• To begin, shut down the water supply valves and turn off the laundry machine supply. As a result, the water supply to the sink and washer will be cut off. You can find the valves behind the laundry washer. Remember to unplug and disconnect the washing machine from the power source.
  • Measure the drain pipe length and waste Y-fitting from the bottom. The laundry pipe should be measured carefully. Later, measure the Y-fitting length on the spot.
  • Using a reciprocating saw, cut the drain pipe to the desired length. Later, use sandpaper, a utility knife, and other tools to remove jagged ends and burrs. All corners should be smooth and even.
  • Install the Y-fitting with the correct size adjusted. You must observe the fitting until it meets the exact fitting requirements. Before you start, make sure to dry-fit it with the opening facing forward. It should then be aligned with the drain line to achieve accurate measurements.
  • After the glue on the Y-fitting connection has dried, install the standpipe. Align and dry-fit it along the 90-degree elbow. Vertically attach the standpipe and measure the distance from the bottom to the top. To eliminate water backup, standpipes should be 34 inches tall. You can reconnect the same with primer and solvent glue.
  • To secure the standpipe, use a strap and screws. It is best not to leave too much space between the standpipe and the wall.
  • Using the primer and solvent adhesive, attach the sink and laundry machine to the Y-fitting inlets. Connect the washing machine to the drainage hose after attaching the sink’s tailpiece.
  • Turn off the valves and test the arrangement. Allow regular water flow to the sink and washer, open the laundry sink tap, and check for any plumbing leaks.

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Method 2: People Who Have No Pre-Installed Laundry Sink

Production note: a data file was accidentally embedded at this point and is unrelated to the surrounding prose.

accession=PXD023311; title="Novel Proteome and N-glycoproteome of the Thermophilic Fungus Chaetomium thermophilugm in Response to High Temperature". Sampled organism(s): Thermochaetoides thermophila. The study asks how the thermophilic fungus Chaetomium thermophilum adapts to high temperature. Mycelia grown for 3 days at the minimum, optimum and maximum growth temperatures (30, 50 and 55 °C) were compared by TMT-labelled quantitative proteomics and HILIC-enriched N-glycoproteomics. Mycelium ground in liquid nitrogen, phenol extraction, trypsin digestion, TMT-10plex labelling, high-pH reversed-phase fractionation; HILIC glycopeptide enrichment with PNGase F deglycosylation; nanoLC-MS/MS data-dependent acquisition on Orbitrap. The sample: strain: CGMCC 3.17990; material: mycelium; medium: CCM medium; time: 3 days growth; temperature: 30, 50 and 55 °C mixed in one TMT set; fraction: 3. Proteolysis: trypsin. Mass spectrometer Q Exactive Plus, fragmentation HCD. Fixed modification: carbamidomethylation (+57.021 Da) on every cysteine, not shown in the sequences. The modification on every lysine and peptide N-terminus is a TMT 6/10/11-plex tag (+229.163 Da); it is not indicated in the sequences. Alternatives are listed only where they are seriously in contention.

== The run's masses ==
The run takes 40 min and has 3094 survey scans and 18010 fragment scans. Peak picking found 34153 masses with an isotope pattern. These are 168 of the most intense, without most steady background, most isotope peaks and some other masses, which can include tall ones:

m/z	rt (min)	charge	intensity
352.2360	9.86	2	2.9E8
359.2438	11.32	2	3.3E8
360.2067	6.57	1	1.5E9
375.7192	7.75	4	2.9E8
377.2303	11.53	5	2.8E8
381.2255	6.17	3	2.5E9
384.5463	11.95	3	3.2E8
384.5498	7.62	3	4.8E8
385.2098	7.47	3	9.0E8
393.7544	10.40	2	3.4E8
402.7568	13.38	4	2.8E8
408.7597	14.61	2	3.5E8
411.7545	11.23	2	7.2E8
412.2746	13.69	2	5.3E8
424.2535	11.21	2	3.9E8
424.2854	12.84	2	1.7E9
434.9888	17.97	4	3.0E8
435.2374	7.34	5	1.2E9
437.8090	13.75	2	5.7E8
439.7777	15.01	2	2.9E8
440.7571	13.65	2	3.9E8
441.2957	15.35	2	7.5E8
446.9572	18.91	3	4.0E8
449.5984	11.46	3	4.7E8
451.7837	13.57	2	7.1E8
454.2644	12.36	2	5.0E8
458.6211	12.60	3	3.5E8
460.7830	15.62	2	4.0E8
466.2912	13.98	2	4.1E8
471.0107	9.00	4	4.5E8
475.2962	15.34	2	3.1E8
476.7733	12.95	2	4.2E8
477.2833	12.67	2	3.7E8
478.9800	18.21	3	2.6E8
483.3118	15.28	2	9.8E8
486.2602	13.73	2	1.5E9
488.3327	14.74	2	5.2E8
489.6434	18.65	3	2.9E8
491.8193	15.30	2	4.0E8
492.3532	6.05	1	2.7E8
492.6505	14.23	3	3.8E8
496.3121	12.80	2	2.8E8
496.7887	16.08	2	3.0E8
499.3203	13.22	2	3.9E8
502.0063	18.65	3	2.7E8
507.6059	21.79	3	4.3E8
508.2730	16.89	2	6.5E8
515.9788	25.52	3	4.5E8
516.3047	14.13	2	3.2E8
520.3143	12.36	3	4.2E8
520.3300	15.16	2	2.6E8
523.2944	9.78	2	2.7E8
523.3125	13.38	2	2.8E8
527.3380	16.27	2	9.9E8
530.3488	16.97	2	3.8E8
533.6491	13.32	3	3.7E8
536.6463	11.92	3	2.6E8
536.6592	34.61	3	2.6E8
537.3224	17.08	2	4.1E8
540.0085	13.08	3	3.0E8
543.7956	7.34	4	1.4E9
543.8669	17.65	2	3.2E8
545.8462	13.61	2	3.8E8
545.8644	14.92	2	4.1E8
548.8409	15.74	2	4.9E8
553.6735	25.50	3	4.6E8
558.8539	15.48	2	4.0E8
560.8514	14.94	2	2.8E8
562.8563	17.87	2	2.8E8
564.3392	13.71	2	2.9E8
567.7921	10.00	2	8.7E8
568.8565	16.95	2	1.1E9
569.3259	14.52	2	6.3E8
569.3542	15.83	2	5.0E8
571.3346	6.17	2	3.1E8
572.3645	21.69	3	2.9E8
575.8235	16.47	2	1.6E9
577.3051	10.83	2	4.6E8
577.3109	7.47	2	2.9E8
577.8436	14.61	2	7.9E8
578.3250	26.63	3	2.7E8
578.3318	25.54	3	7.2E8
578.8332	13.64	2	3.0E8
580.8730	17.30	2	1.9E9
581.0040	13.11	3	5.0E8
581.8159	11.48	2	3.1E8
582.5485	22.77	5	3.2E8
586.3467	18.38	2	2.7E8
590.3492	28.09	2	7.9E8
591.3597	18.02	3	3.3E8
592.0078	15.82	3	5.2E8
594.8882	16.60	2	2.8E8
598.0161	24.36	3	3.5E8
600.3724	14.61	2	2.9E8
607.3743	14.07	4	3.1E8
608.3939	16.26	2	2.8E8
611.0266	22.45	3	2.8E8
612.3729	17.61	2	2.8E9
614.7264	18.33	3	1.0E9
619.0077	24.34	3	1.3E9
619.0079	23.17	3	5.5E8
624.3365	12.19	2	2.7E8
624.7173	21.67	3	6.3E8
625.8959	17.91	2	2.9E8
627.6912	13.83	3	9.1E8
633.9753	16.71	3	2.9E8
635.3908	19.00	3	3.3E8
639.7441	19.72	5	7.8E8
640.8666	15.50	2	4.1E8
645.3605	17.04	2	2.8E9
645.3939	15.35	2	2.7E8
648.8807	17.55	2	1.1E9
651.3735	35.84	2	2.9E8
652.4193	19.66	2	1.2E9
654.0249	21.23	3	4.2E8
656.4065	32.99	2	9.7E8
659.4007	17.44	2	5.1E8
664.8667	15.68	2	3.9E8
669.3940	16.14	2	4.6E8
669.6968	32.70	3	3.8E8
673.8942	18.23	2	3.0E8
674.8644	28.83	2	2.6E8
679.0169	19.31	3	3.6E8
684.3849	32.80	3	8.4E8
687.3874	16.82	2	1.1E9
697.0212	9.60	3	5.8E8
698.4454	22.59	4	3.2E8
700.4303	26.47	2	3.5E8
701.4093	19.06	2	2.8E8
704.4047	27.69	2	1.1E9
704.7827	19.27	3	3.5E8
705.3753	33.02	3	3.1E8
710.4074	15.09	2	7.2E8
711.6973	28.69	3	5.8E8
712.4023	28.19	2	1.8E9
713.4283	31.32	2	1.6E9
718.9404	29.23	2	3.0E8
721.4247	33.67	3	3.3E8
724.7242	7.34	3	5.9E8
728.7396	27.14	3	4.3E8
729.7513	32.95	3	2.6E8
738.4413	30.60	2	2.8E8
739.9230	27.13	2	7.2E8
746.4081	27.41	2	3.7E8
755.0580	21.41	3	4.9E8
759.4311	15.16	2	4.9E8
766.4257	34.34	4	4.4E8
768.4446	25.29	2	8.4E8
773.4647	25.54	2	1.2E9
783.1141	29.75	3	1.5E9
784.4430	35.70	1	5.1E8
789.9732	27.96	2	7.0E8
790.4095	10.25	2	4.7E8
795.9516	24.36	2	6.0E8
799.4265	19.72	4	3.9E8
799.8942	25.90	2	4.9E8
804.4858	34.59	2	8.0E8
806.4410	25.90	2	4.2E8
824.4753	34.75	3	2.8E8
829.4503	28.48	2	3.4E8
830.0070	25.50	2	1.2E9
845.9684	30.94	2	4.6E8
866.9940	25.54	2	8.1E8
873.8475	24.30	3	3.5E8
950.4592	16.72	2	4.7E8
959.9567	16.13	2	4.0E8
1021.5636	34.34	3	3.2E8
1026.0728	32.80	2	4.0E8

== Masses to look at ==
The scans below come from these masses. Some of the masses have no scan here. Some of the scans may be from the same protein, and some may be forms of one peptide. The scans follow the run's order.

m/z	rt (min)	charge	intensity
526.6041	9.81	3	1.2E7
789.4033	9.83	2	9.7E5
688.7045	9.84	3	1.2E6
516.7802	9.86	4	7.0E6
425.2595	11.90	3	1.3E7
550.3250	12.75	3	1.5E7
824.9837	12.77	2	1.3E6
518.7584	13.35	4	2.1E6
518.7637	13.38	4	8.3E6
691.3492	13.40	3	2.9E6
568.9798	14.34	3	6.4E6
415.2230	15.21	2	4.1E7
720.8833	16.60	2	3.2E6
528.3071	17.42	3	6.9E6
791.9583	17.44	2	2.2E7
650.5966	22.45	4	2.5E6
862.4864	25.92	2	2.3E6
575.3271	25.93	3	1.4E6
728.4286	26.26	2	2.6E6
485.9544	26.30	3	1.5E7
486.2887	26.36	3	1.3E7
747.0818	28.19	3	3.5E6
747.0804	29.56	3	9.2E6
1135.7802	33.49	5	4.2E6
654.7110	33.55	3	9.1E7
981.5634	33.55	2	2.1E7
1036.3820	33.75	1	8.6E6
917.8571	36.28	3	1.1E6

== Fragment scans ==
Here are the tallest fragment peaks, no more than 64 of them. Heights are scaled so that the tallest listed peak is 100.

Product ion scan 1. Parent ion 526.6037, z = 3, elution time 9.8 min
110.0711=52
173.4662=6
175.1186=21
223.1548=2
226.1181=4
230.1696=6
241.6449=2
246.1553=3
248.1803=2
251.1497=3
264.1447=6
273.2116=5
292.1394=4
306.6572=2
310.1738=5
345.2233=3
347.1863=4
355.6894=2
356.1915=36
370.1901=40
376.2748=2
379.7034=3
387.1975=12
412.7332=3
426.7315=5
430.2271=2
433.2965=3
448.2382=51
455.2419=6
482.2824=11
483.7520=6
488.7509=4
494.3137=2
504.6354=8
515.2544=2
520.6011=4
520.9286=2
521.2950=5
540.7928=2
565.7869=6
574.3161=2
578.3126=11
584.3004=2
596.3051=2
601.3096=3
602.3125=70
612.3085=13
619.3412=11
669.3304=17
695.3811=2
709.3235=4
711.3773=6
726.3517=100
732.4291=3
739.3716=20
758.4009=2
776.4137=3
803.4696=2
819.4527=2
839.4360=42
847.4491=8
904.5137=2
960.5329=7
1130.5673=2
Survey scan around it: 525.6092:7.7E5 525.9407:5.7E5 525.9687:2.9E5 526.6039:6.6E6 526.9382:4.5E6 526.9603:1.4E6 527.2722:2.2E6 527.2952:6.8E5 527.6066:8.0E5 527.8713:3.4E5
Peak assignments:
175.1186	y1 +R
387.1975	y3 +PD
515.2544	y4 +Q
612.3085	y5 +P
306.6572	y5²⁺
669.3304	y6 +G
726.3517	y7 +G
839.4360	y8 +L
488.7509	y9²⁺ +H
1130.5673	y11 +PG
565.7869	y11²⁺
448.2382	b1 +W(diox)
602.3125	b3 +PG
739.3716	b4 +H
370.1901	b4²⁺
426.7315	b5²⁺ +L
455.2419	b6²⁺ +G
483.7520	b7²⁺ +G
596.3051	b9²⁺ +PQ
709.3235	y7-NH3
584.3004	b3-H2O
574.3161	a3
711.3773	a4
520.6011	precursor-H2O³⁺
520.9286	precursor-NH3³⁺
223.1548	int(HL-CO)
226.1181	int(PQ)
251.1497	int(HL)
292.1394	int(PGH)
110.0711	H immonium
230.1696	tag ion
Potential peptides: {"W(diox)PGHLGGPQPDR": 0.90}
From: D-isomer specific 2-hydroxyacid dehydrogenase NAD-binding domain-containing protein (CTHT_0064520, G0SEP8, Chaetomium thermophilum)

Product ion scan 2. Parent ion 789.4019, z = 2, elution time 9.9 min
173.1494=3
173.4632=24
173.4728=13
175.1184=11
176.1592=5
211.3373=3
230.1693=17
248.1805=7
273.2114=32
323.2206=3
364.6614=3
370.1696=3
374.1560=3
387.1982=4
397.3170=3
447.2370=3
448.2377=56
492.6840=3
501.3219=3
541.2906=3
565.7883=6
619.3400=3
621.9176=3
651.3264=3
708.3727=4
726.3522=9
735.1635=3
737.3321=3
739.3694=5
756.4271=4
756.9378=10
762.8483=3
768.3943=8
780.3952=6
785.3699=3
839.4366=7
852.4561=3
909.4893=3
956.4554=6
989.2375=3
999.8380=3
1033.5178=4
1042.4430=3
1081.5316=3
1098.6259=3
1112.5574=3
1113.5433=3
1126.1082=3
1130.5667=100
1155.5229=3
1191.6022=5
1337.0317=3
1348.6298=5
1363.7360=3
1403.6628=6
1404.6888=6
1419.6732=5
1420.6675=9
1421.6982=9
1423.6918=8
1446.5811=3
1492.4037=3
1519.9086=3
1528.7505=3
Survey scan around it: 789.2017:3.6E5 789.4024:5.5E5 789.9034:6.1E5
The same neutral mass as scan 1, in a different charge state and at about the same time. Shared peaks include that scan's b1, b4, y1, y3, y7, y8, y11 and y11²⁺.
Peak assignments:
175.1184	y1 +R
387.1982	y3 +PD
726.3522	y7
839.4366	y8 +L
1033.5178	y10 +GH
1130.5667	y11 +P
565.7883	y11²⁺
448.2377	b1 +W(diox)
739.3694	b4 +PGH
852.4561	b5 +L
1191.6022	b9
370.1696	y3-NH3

• Turn off the water supply to the washer and the laundry sink valves.
  • From top to bottom, measure the length of the sink’s drain and the length of the machine’s drain. Make a note of the same. 
  • Using the reciprocating saw, cut the drain pipe to the required length. The T-fitting pipe should also be adjusted and trimmed to fit the drain.
  • Smooth off the rough edges with a utility knife or other tools. Also, make sure that all of the cuts are even and smooth.
  • Next, use the Y-fitting to connect the sink to the machine, but its installation should be proper. You can attach the PVC Y- y-fitting to the machine’s drain and align the upper arm with the venting pipe. Secure the area with primer and solvent glue. The connection should be adhered to firmly to avoid any water leakages.
  • Connect the sink to the machine using the Y-fitting, but make sure it’s properly installed. Attach the PVC wye-fitting to the drain of the machine and align the top arm with the venting pipe. Secure the area with primer and solvent glue. To avoid water leaks, make sure the connections are securely fastened.
  • Locate the water supply after you’ve secured the drain pipes. You must determine which has a cold water pipeline and which has a hot water pipeline. Remove the fitting and make the necessary adjustments to the water pipe.
  • Install a pipe splitter to divide the water in the sink faucet and washer. It should be firmly tightened. Use a wrench to tighten the nuts.
  • After completing all connections and tightening all pipes, the final stage is testing. Open the shut-off valves. Run the water to see if there are any leaks. Also, check the laundry machines for leaks.

Wrapping Up

I hope you have understood how to connect a washer and sink to the same drain. So, all you have to do now is plan out your laundry room arrangement and get started to work.

If you don’t have much space for plumbing, connecting the washer and sink drain is a smart idea. And, as long as everything is correctly fitted, this could be a good answer to your space crunch problem. However, time and labor are the two most important aspects of completing this project successfully. If done correctly, this can save a lot of space and reduce water spillage. This may also help to keep the dirt out of your laundry area.

So, before you begin, make sure you complete the preceding instructions carefully or see an expert if you are unsure in any way.

Follow all plumbing codes and perform the procedure safely!